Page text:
By: RTÉ's Della Kilroy

You might think you don't know someone that has been affected by domestic abuse but research suggests you probably do.

Close to 17,000 disclosures of domestic abuse against women were made to Women's Aid direct services last year and the charity says that more and more young women are coming forward in dating relationships. 

Domestic abuse includes physical, psychological, emotional, sexual and financial abuse and a study of over 1,000 young women by SHEMazing suggests that dating abuse affects one in three Irish women, with 60% thinking it was their fault.

Having just completed a two-part series exclusively for RTÉ Player, UPFRONT: Domestic Abuse, RTÉ's Della Kilroy went behind the statistics, examining the harsh reality for young domestic abuse survivors across Ireland.

Something I have often heard in relation to this issue is "well why doesn't she just leave".

For the women we spoke to there were many, many reasons including fear, emotional and financial abuse.

For one young woman the abuse began in college and even though she was verbally and physically abused she told me: "I didn't realise it was domestic abuse."

Some women also said they didn't think being slapped was abuse, or they presumed they needed to be hospitalised for the abuse to be severe. 

The website, created by Women's Aid to inform young women about dating abuse, has been visited over 72,400 times since its launch in 2011. So, more young women are becoming aware of the issue.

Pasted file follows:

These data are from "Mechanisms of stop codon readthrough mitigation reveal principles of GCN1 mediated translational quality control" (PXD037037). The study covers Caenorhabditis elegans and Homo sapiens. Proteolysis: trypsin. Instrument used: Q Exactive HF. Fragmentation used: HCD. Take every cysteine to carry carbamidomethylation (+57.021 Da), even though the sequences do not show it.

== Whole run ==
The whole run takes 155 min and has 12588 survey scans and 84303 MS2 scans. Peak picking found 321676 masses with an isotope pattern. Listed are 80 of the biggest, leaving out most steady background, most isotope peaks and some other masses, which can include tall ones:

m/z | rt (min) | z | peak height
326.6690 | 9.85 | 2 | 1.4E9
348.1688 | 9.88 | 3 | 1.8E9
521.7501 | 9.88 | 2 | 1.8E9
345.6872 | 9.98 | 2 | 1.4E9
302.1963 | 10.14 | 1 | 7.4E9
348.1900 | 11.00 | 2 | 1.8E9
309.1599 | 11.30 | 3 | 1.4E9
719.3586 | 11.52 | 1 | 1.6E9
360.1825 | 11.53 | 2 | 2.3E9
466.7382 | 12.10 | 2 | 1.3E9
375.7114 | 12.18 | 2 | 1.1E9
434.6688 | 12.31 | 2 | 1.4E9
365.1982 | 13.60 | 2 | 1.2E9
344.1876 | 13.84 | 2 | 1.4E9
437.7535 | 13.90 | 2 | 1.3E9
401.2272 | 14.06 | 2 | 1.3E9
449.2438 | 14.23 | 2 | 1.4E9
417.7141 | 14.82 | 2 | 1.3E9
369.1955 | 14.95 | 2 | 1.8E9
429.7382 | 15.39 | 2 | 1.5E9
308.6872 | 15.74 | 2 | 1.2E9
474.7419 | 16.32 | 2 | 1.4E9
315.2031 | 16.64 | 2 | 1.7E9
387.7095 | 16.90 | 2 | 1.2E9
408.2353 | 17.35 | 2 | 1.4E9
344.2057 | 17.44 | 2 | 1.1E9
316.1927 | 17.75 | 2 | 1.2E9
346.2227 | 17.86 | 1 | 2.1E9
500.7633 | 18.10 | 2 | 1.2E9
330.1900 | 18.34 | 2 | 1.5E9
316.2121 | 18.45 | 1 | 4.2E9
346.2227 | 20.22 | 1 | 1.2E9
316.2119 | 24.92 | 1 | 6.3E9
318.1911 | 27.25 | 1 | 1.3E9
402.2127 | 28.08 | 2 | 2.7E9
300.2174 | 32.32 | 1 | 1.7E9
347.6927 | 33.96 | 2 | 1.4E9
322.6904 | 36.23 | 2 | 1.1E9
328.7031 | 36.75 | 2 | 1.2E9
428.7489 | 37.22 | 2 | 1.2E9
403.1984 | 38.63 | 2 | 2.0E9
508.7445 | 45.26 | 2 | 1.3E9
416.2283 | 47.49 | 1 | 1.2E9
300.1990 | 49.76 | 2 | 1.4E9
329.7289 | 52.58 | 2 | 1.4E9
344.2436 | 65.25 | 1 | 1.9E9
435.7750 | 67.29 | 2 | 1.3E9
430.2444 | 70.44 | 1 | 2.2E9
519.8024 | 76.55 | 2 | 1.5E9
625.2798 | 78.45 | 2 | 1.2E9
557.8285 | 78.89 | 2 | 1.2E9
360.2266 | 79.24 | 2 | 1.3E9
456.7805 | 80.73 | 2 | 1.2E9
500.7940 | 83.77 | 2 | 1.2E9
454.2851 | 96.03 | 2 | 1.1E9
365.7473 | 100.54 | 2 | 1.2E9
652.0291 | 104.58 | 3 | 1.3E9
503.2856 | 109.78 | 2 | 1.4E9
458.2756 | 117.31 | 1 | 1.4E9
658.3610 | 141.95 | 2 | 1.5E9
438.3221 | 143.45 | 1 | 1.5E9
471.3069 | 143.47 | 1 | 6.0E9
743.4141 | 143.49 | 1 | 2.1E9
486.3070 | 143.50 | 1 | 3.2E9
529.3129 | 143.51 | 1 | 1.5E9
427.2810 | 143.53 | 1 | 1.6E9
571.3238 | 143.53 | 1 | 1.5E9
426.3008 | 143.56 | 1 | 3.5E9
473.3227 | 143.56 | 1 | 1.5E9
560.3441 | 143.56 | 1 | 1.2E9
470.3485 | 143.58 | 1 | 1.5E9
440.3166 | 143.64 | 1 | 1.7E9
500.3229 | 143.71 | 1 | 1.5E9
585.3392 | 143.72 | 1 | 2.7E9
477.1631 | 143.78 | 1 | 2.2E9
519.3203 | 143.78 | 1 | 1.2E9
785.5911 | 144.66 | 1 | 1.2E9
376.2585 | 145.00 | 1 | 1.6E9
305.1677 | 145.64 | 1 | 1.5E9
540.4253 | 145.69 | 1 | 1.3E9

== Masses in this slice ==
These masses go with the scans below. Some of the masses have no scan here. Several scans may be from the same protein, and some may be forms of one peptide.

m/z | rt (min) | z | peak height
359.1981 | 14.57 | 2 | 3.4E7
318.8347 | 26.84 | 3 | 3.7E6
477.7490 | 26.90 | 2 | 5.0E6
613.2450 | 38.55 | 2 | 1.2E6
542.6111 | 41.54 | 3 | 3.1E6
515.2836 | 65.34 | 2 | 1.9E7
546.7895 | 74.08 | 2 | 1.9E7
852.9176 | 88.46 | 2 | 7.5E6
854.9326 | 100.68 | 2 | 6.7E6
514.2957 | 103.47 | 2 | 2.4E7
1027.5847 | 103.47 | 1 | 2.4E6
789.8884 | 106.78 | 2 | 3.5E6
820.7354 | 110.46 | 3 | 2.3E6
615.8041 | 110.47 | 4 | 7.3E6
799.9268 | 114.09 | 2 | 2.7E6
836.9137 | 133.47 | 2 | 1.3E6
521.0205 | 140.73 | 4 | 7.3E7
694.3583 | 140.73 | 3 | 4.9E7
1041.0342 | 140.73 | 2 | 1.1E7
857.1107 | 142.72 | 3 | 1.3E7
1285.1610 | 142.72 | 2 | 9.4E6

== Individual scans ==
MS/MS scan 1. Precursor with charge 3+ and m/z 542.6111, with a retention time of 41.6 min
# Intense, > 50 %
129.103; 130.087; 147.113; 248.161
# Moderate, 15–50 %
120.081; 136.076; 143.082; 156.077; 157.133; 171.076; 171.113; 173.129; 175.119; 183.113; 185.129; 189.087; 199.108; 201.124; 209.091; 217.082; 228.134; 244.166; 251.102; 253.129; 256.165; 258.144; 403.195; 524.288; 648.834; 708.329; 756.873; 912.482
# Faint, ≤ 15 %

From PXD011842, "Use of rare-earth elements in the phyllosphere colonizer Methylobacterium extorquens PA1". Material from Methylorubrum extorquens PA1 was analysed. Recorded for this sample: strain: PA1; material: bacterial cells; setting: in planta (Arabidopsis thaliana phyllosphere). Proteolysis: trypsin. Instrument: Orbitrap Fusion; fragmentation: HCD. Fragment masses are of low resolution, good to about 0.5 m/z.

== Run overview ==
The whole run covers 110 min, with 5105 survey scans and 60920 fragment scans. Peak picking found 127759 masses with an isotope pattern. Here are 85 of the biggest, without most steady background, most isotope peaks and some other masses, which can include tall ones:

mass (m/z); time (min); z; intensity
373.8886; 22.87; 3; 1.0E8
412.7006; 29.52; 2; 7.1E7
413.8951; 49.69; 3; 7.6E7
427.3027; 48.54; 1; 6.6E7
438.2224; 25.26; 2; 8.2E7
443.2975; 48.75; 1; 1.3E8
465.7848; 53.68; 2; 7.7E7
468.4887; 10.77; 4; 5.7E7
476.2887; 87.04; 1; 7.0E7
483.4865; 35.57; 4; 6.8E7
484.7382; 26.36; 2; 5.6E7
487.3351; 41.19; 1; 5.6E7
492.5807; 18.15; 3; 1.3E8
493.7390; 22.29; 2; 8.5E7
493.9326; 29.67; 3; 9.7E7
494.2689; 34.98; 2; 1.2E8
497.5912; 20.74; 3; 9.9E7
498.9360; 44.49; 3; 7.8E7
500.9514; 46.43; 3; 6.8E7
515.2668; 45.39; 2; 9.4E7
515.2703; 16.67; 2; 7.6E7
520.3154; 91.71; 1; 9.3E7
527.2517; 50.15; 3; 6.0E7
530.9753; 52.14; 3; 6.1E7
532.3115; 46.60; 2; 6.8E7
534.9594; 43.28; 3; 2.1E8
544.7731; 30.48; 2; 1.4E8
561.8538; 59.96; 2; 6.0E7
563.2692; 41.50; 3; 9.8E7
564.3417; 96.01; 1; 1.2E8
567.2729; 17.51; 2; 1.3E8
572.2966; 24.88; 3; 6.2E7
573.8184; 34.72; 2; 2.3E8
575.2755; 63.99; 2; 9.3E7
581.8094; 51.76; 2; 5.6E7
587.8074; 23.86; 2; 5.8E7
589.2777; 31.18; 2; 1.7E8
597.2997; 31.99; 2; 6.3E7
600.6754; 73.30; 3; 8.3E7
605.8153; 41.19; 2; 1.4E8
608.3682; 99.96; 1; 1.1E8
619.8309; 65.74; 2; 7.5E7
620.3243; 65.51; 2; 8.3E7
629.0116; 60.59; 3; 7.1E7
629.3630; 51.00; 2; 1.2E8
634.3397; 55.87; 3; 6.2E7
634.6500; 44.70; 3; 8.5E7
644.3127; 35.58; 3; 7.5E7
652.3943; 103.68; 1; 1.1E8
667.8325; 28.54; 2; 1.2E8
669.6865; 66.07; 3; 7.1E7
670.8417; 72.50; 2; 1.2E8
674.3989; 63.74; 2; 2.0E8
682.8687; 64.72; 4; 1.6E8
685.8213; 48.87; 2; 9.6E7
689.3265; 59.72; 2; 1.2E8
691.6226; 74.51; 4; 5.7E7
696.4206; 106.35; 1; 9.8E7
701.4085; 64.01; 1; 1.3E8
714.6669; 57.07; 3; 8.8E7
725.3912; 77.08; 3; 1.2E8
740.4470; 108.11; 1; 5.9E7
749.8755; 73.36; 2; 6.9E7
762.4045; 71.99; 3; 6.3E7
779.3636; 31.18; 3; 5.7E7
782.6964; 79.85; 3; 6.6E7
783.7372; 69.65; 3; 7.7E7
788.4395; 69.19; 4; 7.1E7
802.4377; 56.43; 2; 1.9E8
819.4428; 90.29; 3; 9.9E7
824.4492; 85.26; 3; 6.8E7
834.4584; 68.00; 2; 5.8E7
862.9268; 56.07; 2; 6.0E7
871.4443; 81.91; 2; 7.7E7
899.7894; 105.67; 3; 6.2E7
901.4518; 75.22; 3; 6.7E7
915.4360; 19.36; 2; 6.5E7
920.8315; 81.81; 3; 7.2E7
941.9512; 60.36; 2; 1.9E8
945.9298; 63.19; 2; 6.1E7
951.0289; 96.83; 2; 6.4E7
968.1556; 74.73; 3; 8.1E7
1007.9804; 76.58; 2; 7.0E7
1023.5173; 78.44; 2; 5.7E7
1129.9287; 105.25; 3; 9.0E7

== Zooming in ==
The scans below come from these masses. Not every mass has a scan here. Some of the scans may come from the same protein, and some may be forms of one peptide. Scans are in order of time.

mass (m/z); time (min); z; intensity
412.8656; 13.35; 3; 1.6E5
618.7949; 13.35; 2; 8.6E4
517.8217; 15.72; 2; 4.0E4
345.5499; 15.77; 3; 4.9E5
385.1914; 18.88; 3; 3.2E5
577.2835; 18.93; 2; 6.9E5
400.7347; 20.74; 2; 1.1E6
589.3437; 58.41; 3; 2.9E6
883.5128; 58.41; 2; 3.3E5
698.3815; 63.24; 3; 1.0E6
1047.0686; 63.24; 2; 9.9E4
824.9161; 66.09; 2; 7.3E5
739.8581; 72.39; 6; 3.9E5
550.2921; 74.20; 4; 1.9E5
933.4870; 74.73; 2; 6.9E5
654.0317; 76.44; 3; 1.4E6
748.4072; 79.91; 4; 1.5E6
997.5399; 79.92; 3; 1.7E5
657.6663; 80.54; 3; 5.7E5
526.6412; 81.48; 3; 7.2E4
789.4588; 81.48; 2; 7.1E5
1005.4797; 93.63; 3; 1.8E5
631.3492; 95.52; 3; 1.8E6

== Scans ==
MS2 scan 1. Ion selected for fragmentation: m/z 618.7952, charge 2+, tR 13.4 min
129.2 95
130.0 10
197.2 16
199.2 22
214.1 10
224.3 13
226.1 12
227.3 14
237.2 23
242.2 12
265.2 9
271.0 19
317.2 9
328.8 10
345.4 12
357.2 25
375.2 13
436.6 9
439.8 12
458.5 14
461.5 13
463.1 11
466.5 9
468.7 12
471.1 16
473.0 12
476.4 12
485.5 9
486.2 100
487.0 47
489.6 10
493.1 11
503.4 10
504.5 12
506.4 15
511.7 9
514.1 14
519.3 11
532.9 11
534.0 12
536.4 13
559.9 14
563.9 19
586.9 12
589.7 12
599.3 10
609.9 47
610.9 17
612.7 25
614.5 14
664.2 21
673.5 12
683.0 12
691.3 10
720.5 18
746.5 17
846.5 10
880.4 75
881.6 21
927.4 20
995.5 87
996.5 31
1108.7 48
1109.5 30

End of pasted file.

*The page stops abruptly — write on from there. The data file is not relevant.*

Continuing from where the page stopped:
But issues remain including isolation and the psychological impact abuse can have on young women.

As one woman told UPFRONT: "By the time the first hit came, I was already a shell of a person. When you see the psychological signs, don't ignore them. When it feels wrong, it is wrong."

Domestic, sexual and gender-based violence still remains vastly under-reported in Ireland.

There are also issues with the recording of domestic abuse data, gardaí have made improvements with the development of the protection unit but after serious recording issues and recent concerns by the Central Statistics Office we still have a long way to go in ensuring domestic abuse complaints are fully documented and dealt with. 

The Government recently announced that people who suffer violence in relationships, even when unmarried or living separately, will be able to get a safety order from the courts under newly-published legislation.

But many with experience say navigating the legal system was a complicated battle and online abuse and stalking remains a key concern.

In a national survey on domestic abuse, almost 60% of people who had experienced severe abuse in intimate relationships experienced the abuse for the first time under the age of 25.

I also spoke to a young male perpetrator of abuse for the two-part UPFRONT series.

He told me: "I was always under the impression that men don't show emotions … It started bothering me and I exploded."

After he assaulted his girlfriend, he said he "couldn't believe he became that person … Without the help and support, it could very easily happen again."

While there is never an excuse for domestic abuse it seems to me we need to also work on prevention as well as supporting survivors, and this means trying to tackle the root cause of some of these issues including examining gender roles and stereotypes in our society.

We are beginning to teach young women about sexual violence in schools and colleges in Ireland, so why not extend this reach to include information about all kinds of abuse? So that both young women and men are aware of their rights and the supports available.

Without fully knowing the extent of the complex issue and until all victims can fully recognise the abuse, it is hard to protect some of the most vulnerable people in Irish society.

You can view the two-part UPFRONT: Domestic Abuse series on RTÉ Player.

If you have been affected by any of these issues you can freephone Women's Aid on 1800-341-900, Amen on 046-902-3718 or visit